🍋 Paycheck to Paycheck
Good Morning! If you're at Credit Suisse, it definitely is. The bank handed out $300 million in July to stop top bankers from leaving the firm that's been plagued by scandals, losses, and leadership changes. Estée Lauder is shelling out cash and is in talks to buy Tom Ford, a potential $3 billion deal. PespsiCo is investing in another company as well. $550 million was used to buy a stake in healthy energy drink company Celsius. Staying in the food and drink world, chicken sandwiches are getting a makeover at places like Panera Bread and Popeyes. The input cost, poultry has gone up, and so has competition, but fast food is doubling down.
1. Story of the Day: Paycheck to Paycheck Economy
We're not in a depression, and we may not even be in a recession, but things are tough for the average American. As of June, 61% of Americans, or roughly 157 million adults, are living paycheck to paycheck according to a new LendingClub report. That's a 3% increase since May, and 6% increase over the last year.
These stats aren't only representative of minimum wage workers either. People who earn $200k a year or more are also living paycheck to paycheck... 36% of them, which is also up from last month.
Inflation is the scapegoat here. Even though average hourly earnings are up 5.1% in a year, the increase in prices of goods has outpaced by almost 2x with the CPI print in June hitting 9.1%. This means that people are struggling to afford their usual lifestyles, and the trend doesn't seem to be slowing anytime soon.
The depressing cherry on top? Americans are having to dip into savings to get by. The average savings amount for consumers has dropped to $10,757 in June from $11,274 in May, according to LendingClub. This means that people are having to resort to credit cards to get by, increasing monthly balances, and leaving them vulnerable to increased interest rates.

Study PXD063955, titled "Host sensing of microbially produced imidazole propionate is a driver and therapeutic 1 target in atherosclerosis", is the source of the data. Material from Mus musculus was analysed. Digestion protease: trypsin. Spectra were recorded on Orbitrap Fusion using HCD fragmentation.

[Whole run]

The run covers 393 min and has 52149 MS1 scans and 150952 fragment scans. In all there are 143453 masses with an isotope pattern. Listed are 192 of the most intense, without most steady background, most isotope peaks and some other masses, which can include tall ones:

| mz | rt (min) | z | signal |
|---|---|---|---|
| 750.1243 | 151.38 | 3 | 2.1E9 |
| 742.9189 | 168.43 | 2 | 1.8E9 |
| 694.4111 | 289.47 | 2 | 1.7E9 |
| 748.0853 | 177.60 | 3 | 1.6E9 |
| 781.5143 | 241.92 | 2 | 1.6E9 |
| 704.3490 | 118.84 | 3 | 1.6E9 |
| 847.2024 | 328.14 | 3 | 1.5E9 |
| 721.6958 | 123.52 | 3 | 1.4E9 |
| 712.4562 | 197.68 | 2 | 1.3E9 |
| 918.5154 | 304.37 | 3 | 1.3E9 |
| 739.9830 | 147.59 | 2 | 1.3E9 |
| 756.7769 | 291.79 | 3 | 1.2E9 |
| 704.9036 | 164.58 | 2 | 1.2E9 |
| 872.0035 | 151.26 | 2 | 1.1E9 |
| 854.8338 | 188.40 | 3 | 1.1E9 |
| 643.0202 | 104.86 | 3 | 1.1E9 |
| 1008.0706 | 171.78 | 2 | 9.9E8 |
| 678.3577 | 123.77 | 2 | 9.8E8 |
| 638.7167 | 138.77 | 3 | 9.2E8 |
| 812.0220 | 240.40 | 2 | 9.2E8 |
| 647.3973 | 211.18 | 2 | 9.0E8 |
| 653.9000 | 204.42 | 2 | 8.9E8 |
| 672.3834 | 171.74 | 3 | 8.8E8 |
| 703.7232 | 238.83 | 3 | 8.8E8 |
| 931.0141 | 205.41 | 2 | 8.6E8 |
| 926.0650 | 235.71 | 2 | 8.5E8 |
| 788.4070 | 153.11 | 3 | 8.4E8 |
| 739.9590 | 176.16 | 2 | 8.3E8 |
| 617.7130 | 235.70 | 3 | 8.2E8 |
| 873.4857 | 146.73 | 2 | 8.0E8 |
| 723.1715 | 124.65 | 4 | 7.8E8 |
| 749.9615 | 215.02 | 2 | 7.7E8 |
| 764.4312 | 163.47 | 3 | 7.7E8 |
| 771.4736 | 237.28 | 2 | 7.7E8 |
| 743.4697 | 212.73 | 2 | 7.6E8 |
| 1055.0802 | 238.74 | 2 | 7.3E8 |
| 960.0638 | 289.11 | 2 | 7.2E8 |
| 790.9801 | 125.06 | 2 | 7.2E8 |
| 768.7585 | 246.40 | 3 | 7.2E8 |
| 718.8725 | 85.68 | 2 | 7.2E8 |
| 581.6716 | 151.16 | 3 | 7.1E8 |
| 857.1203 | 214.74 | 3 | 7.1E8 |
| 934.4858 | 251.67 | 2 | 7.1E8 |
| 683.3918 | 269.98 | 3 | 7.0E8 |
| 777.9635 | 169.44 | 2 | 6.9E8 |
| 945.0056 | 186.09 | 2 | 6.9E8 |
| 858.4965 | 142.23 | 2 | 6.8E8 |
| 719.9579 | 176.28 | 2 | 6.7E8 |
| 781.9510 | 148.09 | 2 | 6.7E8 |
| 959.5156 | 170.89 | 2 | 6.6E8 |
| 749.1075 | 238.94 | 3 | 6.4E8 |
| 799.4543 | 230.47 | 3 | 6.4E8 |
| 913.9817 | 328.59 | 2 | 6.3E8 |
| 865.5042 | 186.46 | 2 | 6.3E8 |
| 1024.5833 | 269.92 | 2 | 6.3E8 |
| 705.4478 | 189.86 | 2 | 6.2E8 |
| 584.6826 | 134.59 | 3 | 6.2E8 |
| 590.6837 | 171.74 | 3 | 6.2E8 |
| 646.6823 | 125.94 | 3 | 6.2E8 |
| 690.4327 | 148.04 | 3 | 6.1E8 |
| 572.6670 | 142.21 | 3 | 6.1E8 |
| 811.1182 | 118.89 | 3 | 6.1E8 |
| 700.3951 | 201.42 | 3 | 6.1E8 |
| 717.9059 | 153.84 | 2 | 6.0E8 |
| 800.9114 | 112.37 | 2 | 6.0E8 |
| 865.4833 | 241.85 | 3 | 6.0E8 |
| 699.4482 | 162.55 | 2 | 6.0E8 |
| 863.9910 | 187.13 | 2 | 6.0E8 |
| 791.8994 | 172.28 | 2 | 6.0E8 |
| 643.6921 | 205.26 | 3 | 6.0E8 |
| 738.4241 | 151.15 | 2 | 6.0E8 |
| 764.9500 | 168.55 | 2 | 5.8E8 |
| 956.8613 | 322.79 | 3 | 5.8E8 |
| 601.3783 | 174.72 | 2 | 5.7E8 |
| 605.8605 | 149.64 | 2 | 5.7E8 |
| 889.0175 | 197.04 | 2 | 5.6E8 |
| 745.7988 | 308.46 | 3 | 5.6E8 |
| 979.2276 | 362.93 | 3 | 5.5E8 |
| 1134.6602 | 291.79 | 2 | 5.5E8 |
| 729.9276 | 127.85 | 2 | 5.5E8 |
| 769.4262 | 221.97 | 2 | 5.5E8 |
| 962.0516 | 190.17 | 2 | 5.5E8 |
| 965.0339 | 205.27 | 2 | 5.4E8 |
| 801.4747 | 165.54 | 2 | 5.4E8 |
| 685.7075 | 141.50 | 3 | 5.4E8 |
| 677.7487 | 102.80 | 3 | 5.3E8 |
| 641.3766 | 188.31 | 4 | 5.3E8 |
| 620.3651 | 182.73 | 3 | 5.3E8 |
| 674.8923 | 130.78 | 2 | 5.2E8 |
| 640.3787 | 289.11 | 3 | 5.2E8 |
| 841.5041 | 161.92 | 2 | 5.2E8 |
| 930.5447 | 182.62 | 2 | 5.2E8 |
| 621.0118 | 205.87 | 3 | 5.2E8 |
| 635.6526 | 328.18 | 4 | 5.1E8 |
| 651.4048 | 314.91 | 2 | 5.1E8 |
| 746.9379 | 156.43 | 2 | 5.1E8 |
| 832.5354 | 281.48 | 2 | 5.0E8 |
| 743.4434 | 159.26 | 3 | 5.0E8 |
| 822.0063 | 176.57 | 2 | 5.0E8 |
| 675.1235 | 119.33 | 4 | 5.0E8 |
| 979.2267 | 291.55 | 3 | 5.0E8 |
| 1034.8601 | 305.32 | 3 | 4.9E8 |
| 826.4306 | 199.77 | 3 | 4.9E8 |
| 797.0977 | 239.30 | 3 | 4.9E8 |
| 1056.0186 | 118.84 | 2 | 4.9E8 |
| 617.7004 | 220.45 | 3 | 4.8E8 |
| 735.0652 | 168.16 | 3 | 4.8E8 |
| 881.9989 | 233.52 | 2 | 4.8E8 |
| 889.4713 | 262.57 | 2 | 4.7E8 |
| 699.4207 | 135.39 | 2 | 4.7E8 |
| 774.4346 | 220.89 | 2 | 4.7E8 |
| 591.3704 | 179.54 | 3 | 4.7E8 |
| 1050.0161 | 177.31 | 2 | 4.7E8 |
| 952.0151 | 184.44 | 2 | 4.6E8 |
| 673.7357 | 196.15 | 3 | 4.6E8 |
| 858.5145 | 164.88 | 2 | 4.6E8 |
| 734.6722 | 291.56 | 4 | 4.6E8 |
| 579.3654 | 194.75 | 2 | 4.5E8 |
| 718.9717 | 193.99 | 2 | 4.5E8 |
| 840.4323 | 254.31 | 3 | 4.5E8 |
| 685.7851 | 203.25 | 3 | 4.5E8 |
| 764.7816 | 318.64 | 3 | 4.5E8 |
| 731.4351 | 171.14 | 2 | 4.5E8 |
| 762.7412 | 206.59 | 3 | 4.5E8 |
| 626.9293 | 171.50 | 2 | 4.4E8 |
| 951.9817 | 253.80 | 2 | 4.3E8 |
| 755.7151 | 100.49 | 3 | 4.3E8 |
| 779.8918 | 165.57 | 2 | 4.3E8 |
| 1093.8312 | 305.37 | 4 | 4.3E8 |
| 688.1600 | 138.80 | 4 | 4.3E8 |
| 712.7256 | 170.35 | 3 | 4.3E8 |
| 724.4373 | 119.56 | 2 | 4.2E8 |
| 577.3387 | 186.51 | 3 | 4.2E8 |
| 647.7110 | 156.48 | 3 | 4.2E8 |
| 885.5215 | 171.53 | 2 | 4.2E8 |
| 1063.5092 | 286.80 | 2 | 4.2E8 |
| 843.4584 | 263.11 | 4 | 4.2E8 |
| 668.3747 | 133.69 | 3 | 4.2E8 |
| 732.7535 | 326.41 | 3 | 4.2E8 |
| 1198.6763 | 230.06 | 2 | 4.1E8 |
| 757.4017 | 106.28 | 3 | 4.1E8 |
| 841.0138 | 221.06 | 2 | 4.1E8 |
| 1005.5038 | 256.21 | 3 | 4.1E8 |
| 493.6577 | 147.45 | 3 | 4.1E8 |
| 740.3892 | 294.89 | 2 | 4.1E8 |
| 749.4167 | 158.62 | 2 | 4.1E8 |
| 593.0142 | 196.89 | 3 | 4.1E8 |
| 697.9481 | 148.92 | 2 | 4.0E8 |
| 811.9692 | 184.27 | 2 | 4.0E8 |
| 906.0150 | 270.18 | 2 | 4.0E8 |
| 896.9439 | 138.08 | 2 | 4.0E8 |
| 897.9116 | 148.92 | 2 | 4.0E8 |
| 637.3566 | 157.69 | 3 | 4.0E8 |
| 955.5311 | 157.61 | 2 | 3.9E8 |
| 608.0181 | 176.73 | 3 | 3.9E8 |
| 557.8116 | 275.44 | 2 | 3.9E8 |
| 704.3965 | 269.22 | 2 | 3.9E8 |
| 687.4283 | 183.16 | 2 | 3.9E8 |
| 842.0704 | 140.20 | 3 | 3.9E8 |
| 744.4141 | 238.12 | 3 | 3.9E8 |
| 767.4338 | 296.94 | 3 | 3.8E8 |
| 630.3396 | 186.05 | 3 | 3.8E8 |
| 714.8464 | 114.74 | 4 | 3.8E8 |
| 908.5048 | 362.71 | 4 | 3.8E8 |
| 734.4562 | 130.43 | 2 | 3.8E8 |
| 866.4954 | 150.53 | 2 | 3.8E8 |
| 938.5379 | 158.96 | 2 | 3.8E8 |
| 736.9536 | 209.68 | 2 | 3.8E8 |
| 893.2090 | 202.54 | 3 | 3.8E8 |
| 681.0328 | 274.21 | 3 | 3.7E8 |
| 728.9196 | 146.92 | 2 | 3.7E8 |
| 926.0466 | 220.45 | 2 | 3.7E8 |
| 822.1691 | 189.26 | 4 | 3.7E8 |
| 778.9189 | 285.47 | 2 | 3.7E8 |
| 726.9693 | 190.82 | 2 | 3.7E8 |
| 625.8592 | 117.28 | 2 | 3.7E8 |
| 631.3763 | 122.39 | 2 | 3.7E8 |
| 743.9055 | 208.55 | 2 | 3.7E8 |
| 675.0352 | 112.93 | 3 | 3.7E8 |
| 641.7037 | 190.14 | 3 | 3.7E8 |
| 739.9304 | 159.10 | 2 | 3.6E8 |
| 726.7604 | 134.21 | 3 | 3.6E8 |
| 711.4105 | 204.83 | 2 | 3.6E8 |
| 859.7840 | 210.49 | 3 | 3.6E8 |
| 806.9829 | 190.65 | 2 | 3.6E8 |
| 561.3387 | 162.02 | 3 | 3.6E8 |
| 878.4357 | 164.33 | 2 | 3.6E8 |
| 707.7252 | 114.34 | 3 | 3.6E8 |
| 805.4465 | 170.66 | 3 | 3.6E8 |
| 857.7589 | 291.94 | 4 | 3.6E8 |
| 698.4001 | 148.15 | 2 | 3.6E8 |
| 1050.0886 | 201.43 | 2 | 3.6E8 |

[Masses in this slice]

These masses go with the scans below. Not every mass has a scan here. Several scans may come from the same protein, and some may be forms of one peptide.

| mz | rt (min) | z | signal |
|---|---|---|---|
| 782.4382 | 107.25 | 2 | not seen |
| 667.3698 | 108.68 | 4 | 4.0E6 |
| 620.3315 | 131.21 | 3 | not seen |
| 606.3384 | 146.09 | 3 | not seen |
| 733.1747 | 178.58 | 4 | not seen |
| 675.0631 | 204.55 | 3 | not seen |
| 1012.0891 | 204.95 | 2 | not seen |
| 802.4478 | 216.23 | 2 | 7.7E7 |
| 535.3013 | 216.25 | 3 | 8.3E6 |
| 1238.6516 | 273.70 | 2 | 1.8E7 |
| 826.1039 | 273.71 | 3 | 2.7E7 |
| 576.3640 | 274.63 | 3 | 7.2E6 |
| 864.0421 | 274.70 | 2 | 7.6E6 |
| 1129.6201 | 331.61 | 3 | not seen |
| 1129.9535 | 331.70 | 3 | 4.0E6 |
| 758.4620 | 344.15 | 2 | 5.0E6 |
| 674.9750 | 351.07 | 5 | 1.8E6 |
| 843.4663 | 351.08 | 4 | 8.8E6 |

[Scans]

Short Squeez Takeaway: Hard to believe how more than one-third of the people making $200k+ are living paycheck to paycheck. But when the average 1-bedroom rent in NYC costs $3,950 and the other half of the paycheck goes to taxes (& bottle service?) it's not that hard to imagine. Those struggling to afford their day-to-day lifestyle tend to rely more on credit cards and with upcoming rate hikes, they are becoming even more financially vulnerable. This crazy time in the markets and economy might serve as a good catalyst to shifting to better spending and savings habits for the future.
2. Markets Rundown
Markets took a breather after a good week, and finished slightly lower after their best monthly gain since November 2020.
Movers & Shakers
- (+) Boeing ($BA) +6% after it was reported the FAA improved inspection protocol revisions that should allow deliveries of the 787 Dreamliner to resume.
- (+) PerkinElmer ($PKI) +5% after the life sciences company reported better than expected sales and profit for Q2.
- (–) Jacobs Engineering ($J) -6% because the company lowered guidance for FY 2022, citing currency translation adjustments as a headwind.
- Apollo-led group in talks to buy Atlas Air, which has a market value of $2 billion
- Mulberri, a business insurance startup, raised $4 million
- Global Payments bought EVO Payments for $4 billion
- Leapfin, a financial management startup, raised $12 million
- Fly.io a cloud infrastructure startup, raised $37 million
3. Top Reads
- Why the dollar’s gain is big tech’s pain (Axios)
- What the six key recession indicators show (BB)
- Why no one’s showing up for work this summer (WSJ)
- US banks passed latest stress test but are still unhappy (BB)
- The 100 wealthiest Americans have lost $622 billion since November (BB)
- Why 65% of Americans are wrong to keep cash out of a volatile stock market (CNBC)
- Why it’s hard to get startup funding now - and what to do about it (WSJ)
- Climate insurance is risky business (Axios)
- How can big cities get us to live there again? (WSJ)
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4. Book of the Day: Never Eat Alone: And Other Secrets to Success, One Relationship at a Time